6. It seems that where all this is heading is toward competency-based education and away from a focus on degrees. In our recent curriculum design work at Darden, we have focused on building three groups of competencies: knowledge (“know what”), skills (“know how”), and attributes of character (“know why.”) The didactic content in graduate management education will move away from universities and onto the web. This stuff is “know what,” the content of lectures and textbooks. As this knowledge grows ubiquitously available, it will cease to distinguish institutions in preparing people for professional life. But skills (“know how”) and attributes of character (“know why”) will grow in significance in distinguishing institutions. Our high-engagement pedagogy and our curriculum design work at Darden position us well to deliver “know how” and “know why.” I expect that we will see a growing number of imitators.
7. Quality, mobility, ubiquity. Smartphone sales will outpace sales of personal computers (if they haven’t already.) Growth in bandwidth is improving the quality of delivery; video plays a fundamental role in the way we build relationships. Something like 90% of communication is non-verbal. You can get what you want where you want it. Based on our observations of university students today, we will see an inexorable demand for the digitization of higher education and for the delivery of educational experiences across a variety of devices.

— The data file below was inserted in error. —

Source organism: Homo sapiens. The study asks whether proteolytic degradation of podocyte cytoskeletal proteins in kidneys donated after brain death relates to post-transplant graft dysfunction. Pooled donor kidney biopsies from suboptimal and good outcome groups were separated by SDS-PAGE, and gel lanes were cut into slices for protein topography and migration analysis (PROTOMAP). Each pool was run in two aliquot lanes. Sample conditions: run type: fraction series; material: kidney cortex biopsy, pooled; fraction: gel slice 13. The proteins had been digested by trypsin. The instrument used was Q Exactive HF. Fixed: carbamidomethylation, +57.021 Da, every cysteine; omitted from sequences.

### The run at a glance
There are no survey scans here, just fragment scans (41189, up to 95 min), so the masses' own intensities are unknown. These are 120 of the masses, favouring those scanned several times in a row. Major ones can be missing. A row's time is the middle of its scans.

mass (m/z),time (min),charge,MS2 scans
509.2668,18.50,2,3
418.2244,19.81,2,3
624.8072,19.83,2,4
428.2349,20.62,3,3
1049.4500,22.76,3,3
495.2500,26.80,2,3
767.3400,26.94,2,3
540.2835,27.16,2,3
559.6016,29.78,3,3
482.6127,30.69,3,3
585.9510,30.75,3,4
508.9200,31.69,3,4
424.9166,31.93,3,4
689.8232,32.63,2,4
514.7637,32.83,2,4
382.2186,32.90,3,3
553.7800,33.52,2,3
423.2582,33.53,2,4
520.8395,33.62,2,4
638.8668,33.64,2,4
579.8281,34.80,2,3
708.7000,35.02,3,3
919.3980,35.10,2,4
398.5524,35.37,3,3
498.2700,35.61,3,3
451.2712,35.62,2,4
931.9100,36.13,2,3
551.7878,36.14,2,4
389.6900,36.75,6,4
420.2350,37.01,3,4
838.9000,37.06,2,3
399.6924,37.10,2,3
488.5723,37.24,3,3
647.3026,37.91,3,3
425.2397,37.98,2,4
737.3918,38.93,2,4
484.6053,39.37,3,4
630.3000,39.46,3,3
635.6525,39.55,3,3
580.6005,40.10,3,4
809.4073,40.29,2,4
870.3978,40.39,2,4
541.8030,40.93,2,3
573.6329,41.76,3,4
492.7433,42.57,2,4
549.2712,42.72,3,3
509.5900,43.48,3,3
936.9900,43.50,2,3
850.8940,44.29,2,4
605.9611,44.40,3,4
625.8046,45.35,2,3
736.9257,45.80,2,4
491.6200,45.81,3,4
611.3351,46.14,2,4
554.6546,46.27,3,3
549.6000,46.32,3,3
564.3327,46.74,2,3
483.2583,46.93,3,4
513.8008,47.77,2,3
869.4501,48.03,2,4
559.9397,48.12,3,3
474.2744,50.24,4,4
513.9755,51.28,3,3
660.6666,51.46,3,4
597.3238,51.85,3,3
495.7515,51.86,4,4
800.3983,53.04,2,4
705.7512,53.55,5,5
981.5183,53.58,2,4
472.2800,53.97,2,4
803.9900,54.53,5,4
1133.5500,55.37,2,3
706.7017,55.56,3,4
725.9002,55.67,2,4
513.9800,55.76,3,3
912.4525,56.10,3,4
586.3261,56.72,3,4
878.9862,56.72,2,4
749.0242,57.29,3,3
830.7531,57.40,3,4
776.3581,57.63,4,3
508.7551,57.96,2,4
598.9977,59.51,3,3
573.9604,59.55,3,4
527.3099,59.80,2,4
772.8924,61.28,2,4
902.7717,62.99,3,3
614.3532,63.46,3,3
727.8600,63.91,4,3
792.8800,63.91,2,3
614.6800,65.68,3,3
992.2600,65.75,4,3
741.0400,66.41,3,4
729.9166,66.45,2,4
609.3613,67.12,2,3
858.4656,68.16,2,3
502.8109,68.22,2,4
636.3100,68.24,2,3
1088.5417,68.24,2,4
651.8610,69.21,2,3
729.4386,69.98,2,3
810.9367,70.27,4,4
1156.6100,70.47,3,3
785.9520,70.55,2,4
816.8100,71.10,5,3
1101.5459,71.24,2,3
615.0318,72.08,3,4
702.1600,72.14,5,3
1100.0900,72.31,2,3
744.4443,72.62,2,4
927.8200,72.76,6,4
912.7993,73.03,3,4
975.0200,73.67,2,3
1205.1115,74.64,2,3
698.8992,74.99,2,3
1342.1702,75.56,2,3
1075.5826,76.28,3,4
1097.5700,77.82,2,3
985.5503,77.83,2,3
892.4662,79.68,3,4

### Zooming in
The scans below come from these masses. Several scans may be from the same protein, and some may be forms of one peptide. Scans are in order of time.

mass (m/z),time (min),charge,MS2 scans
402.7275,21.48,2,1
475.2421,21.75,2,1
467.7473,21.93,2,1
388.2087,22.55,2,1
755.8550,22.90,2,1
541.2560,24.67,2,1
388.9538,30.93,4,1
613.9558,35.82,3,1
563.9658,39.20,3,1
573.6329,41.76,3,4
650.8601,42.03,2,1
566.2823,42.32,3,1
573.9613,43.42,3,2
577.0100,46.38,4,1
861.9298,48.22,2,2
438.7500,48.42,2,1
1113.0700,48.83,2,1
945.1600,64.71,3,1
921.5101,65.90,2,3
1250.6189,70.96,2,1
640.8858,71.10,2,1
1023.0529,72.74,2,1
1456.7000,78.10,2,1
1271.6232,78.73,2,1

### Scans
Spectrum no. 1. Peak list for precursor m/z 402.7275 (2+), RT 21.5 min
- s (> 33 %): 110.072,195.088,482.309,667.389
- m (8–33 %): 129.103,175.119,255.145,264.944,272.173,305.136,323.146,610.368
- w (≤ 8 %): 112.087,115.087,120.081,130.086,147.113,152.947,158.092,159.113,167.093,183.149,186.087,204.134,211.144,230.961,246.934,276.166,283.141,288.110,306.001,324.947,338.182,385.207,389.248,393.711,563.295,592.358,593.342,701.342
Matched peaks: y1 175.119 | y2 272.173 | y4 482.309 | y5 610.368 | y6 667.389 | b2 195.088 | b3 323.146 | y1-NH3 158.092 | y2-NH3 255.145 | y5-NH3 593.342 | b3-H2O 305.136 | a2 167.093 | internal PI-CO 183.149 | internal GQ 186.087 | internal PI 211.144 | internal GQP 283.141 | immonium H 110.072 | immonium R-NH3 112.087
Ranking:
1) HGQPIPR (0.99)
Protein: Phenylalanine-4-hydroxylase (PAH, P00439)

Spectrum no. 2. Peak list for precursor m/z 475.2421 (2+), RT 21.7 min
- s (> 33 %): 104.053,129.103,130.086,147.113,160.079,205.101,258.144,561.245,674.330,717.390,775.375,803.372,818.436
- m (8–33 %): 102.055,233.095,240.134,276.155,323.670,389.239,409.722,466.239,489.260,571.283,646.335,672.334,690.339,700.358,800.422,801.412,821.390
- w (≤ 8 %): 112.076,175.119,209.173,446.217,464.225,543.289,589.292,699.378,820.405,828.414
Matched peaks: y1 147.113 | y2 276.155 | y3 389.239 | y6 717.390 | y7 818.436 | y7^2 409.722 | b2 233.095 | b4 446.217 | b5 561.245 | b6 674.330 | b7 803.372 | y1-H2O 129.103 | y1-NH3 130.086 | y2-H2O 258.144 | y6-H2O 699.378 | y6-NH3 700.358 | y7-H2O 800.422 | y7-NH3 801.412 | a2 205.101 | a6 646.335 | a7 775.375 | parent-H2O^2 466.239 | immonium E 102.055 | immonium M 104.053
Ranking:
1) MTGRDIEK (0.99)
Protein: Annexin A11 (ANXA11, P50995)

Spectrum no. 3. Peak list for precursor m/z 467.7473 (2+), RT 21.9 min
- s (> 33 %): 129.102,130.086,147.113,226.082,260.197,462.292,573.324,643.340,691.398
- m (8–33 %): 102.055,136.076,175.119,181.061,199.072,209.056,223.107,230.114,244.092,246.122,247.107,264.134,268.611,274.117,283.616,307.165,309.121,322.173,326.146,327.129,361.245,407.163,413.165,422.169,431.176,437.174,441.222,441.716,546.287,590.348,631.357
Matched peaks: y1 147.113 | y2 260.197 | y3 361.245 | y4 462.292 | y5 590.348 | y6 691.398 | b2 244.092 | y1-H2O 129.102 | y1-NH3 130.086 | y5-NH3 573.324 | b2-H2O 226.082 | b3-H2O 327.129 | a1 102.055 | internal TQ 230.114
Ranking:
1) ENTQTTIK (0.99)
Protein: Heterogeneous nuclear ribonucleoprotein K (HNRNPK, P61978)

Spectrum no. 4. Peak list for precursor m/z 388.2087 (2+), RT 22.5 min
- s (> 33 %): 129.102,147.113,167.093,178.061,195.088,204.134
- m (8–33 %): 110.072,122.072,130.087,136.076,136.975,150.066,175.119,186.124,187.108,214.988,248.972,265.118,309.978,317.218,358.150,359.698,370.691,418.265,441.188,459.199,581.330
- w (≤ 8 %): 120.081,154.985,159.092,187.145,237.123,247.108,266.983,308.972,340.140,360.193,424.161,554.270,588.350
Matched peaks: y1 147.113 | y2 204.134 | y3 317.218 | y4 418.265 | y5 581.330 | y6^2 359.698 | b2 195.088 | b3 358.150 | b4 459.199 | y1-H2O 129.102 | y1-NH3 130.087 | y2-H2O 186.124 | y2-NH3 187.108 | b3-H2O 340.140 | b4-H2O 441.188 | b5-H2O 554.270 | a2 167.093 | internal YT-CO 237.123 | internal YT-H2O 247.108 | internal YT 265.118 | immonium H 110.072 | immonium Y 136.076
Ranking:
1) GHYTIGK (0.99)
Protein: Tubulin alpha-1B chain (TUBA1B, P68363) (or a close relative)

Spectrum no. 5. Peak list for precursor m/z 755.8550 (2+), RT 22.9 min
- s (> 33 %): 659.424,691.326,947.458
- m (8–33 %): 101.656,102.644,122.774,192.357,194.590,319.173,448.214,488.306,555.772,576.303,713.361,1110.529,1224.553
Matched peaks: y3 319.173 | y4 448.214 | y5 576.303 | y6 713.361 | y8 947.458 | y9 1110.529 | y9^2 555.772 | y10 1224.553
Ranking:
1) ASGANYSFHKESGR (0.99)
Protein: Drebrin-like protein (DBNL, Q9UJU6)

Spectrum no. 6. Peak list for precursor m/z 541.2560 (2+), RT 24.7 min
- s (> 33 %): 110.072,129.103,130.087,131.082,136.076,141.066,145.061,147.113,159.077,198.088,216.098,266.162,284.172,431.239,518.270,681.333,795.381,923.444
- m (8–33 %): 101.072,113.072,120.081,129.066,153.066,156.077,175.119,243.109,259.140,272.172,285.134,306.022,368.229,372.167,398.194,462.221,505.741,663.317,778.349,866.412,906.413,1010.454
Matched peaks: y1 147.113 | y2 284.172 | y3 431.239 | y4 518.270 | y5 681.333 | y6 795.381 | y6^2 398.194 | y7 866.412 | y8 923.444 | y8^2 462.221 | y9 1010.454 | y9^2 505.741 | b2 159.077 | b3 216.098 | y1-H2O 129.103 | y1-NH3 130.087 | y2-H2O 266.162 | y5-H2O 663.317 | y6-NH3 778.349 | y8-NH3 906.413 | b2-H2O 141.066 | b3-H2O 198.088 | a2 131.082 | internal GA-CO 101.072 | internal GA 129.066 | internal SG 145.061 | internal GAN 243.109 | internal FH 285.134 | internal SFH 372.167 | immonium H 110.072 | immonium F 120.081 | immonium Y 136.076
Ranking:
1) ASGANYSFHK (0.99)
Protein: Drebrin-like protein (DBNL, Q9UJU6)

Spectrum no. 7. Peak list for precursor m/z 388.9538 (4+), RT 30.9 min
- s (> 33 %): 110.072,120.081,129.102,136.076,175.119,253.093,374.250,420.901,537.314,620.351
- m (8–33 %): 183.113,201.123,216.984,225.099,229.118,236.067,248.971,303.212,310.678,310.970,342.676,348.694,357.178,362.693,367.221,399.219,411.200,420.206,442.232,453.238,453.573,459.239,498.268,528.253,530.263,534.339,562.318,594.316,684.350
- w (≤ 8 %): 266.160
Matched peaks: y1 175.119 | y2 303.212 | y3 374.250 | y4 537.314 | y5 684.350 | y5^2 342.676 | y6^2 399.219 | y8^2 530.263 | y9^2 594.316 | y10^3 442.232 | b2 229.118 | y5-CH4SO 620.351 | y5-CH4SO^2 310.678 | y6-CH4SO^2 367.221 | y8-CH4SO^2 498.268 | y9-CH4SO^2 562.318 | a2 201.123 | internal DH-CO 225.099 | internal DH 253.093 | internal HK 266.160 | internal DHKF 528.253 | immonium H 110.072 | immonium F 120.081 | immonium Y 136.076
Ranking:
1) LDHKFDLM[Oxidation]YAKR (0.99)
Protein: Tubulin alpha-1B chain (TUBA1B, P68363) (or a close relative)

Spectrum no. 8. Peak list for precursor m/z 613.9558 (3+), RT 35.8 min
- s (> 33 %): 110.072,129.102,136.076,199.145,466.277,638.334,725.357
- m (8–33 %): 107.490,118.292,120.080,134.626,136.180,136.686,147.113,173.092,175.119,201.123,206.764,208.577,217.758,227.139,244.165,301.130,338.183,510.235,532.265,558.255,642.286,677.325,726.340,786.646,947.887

8. Social networking continues to grow at a very rapid pace. Email is old technology; as our students know, in a world of growing spam, social networks can help you get what you need or want to know. Firms are now employing social networks to promote collaboration on new product development, sales force management, and operations of many kinds. The transference to academic settings would seem to be straightforward, to create “learning communities” that engage experts, broaden access, induce collaboration, enrich learning experiences, and collect data.